Italian Tongue Twisters: to test tricky intonation and talking techniques
Keen to practice your Italian pronunciation? These fun tongue twisters will be sure to challenge your Italian speaking and are a great way to overcome the tricky letter combinations we face when learning this pesky language.
1. Un limone, mezzo limone, due limoni, tre limoni.
Translation: A lemon, half a lemon, two lemons, three lemons.
This short tongue twister is a simpler and more fun to say! It will help you get used to speaking vowel-ended words before consonants and also helps you practice quantity vocabulary by saying “half,” “two” and “three,
2. Trentatré trentini entrarono a Trento tutti e trentatré trotterellando.
Translation: Thirty-three people from Trentino came into Trent, all thirty-three trotting along
This Italian tongue twister is a very popular one: useful to work on your “t” words, particularly the “tr” sound that come up in many words, like trentatré. This is a tricky one, so start by reading it slowly and it will gradually become easier.
3. Guglielmo coglie ghiaia dagli scogli scagliandola oltre gli scogli tra mille gorgogli.
Translation: Guglielmo grabs gravel from the rocks, hurling it over the rocks in a thousand gurgles.
A really challenging one for Italian learners, this tongue twister includes the daunting little sound “gli.”, showing up eight times in the sentence. “Gli” in Italian uses a “lyee” type sound (like the second half of the word “million.”) These three little letters are really a mouthful, Practice saying “million” slowly, or overstress the sound“lyee,” to get over this complex pronunciation.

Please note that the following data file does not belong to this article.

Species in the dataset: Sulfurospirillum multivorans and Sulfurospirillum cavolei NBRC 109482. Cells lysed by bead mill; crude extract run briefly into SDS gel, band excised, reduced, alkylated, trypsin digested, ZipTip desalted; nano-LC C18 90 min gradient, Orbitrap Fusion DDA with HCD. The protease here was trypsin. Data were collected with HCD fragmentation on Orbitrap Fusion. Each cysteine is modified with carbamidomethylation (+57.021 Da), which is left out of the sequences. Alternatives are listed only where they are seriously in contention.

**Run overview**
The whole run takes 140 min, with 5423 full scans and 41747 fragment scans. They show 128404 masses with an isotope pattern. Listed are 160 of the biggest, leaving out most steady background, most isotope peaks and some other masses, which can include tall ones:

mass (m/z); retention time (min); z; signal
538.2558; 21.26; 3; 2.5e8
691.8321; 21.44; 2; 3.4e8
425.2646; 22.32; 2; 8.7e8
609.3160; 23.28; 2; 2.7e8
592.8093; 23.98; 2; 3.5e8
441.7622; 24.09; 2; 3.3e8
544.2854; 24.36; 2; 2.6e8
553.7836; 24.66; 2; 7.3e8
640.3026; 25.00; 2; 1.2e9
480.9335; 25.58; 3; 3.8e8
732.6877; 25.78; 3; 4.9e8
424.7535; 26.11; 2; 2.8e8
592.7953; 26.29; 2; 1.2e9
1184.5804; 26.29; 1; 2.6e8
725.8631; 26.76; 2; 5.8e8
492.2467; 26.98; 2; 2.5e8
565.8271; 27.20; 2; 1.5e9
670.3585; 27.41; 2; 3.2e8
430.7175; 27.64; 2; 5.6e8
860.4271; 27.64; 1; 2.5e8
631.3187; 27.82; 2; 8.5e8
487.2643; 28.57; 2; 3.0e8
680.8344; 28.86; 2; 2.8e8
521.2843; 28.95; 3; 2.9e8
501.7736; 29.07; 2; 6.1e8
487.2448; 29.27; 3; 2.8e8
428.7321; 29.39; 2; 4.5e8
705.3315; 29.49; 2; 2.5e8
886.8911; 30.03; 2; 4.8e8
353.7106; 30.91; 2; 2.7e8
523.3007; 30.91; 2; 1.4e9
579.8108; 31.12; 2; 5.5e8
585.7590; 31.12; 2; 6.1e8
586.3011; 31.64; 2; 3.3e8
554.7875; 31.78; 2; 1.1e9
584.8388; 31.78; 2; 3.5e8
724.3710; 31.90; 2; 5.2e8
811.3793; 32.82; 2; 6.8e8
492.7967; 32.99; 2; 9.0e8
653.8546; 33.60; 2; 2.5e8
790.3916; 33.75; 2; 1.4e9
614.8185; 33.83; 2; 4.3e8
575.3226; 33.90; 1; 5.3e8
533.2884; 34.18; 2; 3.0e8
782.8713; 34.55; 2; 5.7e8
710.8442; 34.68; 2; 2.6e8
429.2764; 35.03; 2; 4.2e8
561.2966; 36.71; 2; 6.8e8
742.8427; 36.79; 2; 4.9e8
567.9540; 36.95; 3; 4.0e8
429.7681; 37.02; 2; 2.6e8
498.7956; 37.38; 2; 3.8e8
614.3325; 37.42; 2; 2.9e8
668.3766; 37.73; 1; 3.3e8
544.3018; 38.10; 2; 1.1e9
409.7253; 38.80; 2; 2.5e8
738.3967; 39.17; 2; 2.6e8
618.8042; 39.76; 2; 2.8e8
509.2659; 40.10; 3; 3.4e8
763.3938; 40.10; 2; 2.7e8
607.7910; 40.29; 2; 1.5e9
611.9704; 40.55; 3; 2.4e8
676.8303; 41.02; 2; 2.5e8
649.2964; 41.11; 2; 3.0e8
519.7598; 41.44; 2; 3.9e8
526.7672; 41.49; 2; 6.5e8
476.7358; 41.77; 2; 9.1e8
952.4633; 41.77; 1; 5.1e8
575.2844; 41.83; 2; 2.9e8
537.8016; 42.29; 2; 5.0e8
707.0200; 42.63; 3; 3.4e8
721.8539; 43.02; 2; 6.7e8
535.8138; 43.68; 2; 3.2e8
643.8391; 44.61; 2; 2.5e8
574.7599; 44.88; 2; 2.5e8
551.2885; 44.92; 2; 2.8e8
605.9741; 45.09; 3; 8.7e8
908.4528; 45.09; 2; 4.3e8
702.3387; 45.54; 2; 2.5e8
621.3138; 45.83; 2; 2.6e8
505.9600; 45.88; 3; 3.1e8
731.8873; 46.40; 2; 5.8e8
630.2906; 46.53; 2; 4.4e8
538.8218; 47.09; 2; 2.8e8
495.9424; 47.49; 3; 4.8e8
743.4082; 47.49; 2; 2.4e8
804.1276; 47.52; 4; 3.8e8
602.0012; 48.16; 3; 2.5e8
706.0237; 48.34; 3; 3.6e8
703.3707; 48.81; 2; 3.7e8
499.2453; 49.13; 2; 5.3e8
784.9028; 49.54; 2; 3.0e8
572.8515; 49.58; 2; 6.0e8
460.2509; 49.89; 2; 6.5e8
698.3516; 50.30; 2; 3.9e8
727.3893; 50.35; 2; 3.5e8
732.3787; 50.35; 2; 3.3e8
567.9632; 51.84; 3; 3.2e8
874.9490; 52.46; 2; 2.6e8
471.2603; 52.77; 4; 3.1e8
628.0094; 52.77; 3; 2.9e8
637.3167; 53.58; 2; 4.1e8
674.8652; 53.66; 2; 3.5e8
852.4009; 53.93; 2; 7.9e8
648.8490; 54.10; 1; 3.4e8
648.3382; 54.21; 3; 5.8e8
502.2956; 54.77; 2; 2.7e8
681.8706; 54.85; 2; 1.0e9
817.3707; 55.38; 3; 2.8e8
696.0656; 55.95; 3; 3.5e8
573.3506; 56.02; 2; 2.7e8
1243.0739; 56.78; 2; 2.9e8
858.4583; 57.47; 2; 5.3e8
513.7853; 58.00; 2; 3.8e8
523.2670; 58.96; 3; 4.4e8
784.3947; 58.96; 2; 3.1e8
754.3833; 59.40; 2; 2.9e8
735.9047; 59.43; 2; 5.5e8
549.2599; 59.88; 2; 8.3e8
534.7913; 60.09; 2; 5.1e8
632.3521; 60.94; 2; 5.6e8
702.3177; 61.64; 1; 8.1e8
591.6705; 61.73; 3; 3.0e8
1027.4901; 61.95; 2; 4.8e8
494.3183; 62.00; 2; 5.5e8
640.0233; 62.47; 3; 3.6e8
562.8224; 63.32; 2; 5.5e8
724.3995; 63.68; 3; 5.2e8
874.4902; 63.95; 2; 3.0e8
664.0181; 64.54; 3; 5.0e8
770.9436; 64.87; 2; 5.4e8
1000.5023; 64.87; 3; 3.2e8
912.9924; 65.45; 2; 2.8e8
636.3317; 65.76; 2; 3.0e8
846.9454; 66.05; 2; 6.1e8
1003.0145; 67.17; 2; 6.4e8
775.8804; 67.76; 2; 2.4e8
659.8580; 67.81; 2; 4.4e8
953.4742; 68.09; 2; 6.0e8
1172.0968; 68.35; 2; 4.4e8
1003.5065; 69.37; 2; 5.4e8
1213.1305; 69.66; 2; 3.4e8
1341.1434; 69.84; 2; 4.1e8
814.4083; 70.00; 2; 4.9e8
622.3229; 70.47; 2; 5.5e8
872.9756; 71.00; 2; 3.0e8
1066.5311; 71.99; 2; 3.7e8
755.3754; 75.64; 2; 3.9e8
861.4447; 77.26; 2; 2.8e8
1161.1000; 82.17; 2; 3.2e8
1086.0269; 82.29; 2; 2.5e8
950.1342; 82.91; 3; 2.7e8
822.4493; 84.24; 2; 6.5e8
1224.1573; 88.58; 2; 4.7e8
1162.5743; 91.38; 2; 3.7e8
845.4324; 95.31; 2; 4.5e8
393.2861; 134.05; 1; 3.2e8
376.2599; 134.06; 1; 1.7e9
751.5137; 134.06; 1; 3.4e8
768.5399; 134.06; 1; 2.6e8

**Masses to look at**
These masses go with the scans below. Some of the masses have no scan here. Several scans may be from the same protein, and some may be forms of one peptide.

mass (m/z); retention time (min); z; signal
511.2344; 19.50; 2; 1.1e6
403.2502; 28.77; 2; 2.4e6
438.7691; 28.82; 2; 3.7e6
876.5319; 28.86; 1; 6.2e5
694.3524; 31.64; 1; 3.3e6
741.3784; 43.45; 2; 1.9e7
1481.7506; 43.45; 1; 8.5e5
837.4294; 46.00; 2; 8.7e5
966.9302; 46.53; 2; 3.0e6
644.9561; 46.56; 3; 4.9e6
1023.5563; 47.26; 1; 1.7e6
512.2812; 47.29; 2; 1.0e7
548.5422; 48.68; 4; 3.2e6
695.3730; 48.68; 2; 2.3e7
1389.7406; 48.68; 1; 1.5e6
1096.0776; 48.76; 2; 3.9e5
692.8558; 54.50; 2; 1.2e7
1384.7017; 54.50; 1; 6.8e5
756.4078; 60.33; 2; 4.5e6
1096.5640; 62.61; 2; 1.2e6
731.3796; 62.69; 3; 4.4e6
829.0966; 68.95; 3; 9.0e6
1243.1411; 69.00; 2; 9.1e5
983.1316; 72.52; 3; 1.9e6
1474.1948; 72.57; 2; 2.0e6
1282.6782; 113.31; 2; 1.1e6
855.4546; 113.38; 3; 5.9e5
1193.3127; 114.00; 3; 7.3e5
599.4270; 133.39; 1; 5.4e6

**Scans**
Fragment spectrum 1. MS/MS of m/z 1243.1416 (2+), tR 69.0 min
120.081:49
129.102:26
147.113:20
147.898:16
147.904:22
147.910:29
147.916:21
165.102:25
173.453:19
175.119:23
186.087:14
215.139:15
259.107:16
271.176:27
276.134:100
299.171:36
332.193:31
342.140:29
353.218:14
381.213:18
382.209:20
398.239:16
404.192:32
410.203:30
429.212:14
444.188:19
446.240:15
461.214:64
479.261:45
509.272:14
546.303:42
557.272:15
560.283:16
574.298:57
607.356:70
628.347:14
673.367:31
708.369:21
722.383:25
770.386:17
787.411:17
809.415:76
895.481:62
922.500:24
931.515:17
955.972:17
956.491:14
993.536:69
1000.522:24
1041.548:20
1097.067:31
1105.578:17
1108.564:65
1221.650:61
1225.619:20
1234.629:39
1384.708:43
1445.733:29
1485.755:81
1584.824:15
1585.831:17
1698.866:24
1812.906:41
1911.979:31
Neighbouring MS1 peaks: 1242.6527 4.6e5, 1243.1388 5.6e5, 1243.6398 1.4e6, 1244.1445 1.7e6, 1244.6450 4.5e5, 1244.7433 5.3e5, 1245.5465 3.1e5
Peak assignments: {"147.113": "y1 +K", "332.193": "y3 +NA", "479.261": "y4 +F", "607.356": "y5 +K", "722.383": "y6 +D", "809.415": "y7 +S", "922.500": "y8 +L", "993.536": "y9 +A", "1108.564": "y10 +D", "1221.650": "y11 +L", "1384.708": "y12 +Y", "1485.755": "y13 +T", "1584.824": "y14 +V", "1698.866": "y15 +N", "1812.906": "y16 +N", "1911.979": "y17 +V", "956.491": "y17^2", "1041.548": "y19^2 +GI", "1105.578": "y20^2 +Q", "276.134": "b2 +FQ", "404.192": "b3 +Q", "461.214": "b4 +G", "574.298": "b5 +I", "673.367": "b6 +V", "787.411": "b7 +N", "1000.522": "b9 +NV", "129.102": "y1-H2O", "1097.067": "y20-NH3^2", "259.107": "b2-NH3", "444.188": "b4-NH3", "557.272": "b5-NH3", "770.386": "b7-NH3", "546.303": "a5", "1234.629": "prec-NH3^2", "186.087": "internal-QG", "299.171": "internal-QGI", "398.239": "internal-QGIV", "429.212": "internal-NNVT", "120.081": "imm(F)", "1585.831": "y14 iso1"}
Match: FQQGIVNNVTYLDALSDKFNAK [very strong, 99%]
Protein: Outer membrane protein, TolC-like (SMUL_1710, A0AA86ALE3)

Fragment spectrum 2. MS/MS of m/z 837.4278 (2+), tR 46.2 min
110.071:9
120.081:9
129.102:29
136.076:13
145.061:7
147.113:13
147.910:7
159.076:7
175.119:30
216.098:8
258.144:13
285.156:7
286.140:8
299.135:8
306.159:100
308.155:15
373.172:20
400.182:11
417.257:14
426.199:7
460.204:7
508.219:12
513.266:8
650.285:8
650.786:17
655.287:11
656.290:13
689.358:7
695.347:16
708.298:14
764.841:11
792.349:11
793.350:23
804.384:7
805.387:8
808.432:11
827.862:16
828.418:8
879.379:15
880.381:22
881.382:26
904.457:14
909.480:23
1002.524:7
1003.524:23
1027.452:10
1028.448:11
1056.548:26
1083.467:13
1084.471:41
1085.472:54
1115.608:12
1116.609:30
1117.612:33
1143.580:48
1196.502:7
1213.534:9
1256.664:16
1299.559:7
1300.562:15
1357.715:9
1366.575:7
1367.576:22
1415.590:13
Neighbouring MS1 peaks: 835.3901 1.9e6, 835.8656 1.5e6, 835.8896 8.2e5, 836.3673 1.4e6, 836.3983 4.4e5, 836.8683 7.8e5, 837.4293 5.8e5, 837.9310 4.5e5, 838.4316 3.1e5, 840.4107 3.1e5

4. In un piatto poco cupo, poco pepe cape.
Translation: In a dish not deep enough, not much pepper fits.
While you may think the Italian ‘p’ is no different to the English, there is a small variance. In English, you often aspirate, with a slight breath after the sound, but in Italian, there’s no aspiration, and it is shorter and cleaner.
5. Sotto le frasche del capanno, quattro gatti grossi stanno; sotto quattro grossi sassi, quattro gatti grossi e grassi.
Translation: Under the boughs of the shack, four big cats stand; under four big stones, four big fat cats.
This tongue twister is full of double consonants! The double “n” and double “s” are held slightly longer than you’d pronounce a single letter, like an extra beat in the word.
For the double “t,” the stop is more pronounced and emphatic than usual, with a stronger punch on the syllable ending in the double “t”. Listen to examples of Italian’s pronouncing double consonants and you will get the hang of it easily!
The Italian language is certainly a beautiful and elegant one but is by no means the easiest. By conquering these tricky pronunciation obstacles with these fun Italian tongue twisters, continuous practice will have you speaking more like a true italiano in no time!
If you wish to learn deeper about Italian language and pronunciation, take a look here!